December 5, 2018 Await Further Instructions (Movie Review)
Just in time for the Holidays comes an important reminder that it’s the things you love that will kill you the fastest! Following a successful theatrical run this past fall, Await Further Instructions is set to arrive to Blu-ray and DVD on Tuesday, December 11, 2018, thanks to Dark Sky Films.
British lad Nick Milgram (Sam Gittins: EastEnders series, Obey 2018) arrives home for the Holidays with his beautiful girlfriend Annji (Neerja Naik: London’s Finest 2014, Sold 2016). Unfortunately, despite mom Beth (Abigail Cruttenden: Sharpe’s Waterloo TV movie 1997, The Theory of Everything 2014) putting on her best ‘shiny happy people’ routine, the remainder of the family are not so welcoming to the young couple.
Dad Tony (Grant Masters: Silent Witness series, Fossil 2014) is an arrogant ex-serviceman who is bitter toward his son, while grandpa (David Bradley: Harry Potter and the Sorcerer’s Stone 2001, The World’s End 2013) is a blatant racist who blames all the country’s ills on the influx of immigrants. To cap off the jolly good times, Nick’s pregnant sister Kate (Holly Weston: The Danish Girl 2015, The Collection series), not the brightest bulb on the tree, arrives with her husband Scott (Kris Saddler: Painkiller 2011, The Hour series), who will literally do anything anyone tells him to do.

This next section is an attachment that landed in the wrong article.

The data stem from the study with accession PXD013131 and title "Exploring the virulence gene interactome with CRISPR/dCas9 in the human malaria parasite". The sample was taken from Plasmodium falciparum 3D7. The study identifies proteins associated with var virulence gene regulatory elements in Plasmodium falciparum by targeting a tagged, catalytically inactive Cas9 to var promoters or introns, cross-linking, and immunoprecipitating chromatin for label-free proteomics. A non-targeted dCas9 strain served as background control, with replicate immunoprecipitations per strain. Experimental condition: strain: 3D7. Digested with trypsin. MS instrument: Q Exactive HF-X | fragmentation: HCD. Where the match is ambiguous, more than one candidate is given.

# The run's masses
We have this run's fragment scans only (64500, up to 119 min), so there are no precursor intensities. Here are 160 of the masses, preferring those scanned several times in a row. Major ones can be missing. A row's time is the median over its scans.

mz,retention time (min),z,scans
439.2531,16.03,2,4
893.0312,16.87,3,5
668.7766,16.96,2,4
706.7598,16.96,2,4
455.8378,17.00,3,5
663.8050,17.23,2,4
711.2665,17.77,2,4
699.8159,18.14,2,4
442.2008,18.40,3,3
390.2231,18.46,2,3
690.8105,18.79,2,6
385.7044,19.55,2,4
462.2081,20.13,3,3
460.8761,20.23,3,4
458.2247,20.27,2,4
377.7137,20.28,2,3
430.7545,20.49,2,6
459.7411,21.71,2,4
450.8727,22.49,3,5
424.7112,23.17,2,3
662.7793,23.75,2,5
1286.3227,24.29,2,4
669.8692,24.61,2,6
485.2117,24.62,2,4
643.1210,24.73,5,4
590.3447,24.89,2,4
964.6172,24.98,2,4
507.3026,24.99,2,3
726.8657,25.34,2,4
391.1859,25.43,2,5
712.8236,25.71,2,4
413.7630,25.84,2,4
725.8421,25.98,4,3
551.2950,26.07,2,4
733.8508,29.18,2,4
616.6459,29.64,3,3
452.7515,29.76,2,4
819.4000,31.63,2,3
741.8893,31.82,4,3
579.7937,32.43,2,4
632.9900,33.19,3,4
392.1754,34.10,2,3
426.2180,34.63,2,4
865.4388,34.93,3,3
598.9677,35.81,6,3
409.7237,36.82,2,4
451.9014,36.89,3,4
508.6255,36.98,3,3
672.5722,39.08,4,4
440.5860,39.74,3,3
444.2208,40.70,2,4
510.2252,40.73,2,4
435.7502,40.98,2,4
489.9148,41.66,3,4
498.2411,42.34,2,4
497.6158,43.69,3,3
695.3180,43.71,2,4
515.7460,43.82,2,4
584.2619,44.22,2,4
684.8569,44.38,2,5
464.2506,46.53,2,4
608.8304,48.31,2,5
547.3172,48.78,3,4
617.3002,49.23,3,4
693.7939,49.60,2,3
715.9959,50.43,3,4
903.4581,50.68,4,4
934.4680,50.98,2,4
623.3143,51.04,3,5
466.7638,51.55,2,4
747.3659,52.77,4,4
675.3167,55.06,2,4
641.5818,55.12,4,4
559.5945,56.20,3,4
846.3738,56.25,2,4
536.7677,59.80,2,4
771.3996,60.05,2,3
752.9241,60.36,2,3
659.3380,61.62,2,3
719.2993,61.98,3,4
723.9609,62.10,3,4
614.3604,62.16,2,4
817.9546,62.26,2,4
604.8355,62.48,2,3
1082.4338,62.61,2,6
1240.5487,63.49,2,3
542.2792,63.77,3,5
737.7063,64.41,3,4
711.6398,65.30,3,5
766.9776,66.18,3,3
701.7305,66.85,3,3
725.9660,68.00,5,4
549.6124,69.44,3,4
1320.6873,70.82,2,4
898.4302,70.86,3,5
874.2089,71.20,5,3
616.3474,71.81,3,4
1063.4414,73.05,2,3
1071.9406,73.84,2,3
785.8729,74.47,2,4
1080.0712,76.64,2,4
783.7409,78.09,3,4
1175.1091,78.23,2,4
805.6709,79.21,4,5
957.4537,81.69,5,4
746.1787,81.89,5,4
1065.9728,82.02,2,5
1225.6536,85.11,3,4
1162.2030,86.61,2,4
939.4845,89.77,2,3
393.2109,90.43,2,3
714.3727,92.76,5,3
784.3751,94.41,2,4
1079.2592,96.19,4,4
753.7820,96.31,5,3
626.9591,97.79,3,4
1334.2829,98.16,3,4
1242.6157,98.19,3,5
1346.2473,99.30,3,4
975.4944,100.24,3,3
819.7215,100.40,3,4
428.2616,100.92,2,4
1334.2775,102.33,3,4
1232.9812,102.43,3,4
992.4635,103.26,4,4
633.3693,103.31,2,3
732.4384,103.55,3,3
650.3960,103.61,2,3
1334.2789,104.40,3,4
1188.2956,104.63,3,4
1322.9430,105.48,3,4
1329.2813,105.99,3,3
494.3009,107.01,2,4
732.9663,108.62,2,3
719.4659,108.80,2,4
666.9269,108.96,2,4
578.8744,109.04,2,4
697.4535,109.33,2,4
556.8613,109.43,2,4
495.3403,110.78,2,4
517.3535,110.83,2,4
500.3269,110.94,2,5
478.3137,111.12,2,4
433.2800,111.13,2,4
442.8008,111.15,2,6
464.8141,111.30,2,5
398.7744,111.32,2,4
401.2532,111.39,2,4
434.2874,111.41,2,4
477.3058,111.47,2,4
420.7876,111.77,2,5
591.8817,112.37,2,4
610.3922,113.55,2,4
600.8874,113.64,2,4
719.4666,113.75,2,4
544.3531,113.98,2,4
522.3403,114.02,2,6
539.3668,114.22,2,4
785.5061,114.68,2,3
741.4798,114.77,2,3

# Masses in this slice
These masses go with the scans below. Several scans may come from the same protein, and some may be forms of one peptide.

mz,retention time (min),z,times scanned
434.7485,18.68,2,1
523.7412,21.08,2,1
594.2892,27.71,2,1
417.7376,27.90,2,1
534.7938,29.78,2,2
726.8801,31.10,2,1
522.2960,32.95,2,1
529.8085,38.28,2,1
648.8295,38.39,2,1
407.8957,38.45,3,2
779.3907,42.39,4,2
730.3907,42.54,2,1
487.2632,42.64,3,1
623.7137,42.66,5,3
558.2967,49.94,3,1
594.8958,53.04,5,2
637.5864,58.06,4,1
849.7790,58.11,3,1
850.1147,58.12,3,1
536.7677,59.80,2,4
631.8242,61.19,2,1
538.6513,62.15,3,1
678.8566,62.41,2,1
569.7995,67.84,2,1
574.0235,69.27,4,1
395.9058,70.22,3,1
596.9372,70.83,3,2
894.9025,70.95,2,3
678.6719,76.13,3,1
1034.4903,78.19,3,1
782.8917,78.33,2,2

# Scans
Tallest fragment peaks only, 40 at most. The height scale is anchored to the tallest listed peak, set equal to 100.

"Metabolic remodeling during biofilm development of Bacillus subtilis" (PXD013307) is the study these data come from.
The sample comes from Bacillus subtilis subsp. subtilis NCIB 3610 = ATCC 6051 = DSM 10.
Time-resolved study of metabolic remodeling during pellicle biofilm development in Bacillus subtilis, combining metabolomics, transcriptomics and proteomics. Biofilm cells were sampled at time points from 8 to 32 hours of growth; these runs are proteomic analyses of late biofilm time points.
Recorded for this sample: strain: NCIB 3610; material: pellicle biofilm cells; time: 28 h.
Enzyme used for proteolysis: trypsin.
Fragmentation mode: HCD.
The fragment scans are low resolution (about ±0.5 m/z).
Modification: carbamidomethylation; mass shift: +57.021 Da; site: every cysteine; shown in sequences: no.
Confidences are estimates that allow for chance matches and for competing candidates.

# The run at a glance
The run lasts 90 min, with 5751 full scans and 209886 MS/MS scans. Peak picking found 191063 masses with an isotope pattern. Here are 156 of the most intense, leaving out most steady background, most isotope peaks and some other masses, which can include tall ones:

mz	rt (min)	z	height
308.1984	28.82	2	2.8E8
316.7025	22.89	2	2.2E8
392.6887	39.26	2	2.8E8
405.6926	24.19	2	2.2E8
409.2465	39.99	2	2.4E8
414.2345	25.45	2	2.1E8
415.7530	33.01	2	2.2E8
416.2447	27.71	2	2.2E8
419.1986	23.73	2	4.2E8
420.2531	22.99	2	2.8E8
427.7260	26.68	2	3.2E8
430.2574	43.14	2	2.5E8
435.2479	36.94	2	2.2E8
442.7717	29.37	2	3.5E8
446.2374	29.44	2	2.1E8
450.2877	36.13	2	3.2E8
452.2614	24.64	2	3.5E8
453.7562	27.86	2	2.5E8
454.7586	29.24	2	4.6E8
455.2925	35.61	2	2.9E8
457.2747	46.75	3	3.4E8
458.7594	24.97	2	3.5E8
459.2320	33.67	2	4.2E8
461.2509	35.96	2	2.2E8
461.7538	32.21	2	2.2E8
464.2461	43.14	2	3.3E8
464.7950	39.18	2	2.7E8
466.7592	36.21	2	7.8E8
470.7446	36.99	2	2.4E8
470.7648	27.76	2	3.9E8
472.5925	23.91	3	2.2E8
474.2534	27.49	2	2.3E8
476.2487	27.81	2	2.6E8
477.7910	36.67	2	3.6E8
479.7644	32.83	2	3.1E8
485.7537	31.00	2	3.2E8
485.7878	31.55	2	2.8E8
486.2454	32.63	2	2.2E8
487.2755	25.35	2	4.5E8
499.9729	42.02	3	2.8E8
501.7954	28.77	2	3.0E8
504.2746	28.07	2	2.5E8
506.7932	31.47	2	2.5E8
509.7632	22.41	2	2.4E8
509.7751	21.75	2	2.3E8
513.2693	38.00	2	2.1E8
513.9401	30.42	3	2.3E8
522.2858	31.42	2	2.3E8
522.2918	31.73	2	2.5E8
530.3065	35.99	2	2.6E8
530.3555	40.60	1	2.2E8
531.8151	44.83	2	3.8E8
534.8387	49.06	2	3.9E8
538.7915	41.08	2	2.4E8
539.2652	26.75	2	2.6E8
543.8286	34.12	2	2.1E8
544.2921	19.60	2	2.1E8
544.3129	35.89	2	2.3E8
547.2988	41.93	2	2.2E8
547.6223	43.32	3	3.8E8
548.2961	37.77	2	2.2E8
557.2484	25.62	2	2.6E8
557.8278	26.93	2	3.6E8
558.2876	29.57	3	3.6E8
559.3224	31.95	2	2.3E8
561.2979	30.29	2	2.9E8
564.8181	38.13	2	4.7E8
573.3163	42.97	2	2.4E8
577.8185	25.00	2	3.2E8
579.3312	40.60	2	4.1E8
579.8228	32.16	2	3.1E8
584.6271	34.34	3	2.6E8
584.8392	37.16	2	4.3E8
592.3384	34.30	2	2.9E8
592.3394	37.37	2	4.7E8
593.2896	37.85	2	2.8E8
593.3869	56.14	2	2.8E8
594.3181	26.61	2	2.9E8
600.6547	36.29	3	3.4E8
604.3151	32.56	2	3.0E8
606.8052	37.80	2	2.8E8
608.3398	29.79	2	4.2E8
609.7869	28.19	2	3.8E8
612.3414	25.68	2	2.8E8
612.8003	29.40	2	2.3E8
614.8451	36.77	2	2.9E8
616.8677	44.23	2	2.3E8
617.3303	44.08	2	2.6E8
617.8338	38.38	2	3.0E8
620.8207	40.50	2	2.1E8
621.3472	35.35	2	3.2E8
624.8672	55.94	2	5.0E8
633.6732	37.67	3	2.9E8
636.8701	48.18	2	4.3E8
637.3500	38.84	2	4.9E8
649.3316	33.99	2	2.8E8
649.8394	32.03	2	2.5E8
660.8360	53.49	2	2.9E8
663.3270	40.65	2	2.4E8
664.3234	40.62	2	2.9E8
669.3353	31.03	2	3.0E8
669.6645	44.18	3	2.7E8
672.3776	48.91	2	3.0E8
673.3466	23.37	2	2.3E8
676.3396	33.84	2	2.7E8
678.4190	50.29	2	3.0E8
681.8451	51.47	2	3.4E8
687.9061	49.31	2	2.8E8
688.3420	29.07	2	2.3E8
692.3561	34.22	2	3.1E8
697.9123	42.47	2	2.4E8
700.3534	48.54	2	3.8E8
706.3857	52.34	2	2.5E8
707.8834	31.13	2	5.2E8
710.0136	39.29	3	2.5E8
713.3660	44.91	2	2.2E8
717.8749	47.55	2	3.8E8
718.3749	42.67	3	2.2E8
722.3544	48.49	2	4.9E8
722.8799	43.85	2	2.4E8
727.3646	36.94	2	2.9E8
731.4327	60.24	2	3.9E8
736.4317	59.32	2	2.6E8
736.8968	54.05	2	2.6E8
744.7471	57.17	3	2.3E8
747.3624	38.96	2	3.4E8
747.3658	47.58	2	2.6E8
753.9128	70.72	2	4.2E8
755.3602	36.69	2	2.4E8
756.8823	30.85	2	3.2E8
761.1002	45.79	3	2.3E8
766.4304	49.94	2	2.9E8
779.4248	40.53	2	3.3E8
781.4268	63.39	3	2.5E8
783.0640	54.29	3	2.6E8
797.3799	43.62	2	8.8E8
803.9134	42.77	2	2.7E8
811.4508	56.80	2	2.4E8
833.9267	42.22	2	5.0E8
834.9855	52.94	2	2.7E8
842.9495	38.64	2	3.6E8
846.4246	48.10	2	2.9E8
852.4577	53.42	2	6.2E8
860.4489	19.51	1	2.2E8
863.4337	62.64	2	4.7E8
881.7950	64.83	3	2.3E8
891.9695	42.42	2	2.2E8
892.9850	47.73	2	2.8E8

Before dinner is even served, the family are already at each other’s throats, much in thanks to the television and grandpa’s racist proclivities. Frantic to regain the peace of the season, Nick and Annji plan to wake in the wee hours and make their exit, heading home for a quiet Christmas together. Low and behold, as they attempt to exit the house the next morning, they discover something horrifying: the family are trapped by a mysterious black substance that has blockaded all doors and windows. The ever-present, always powered-on television bears an important message: “Stay inside and await further instruction.”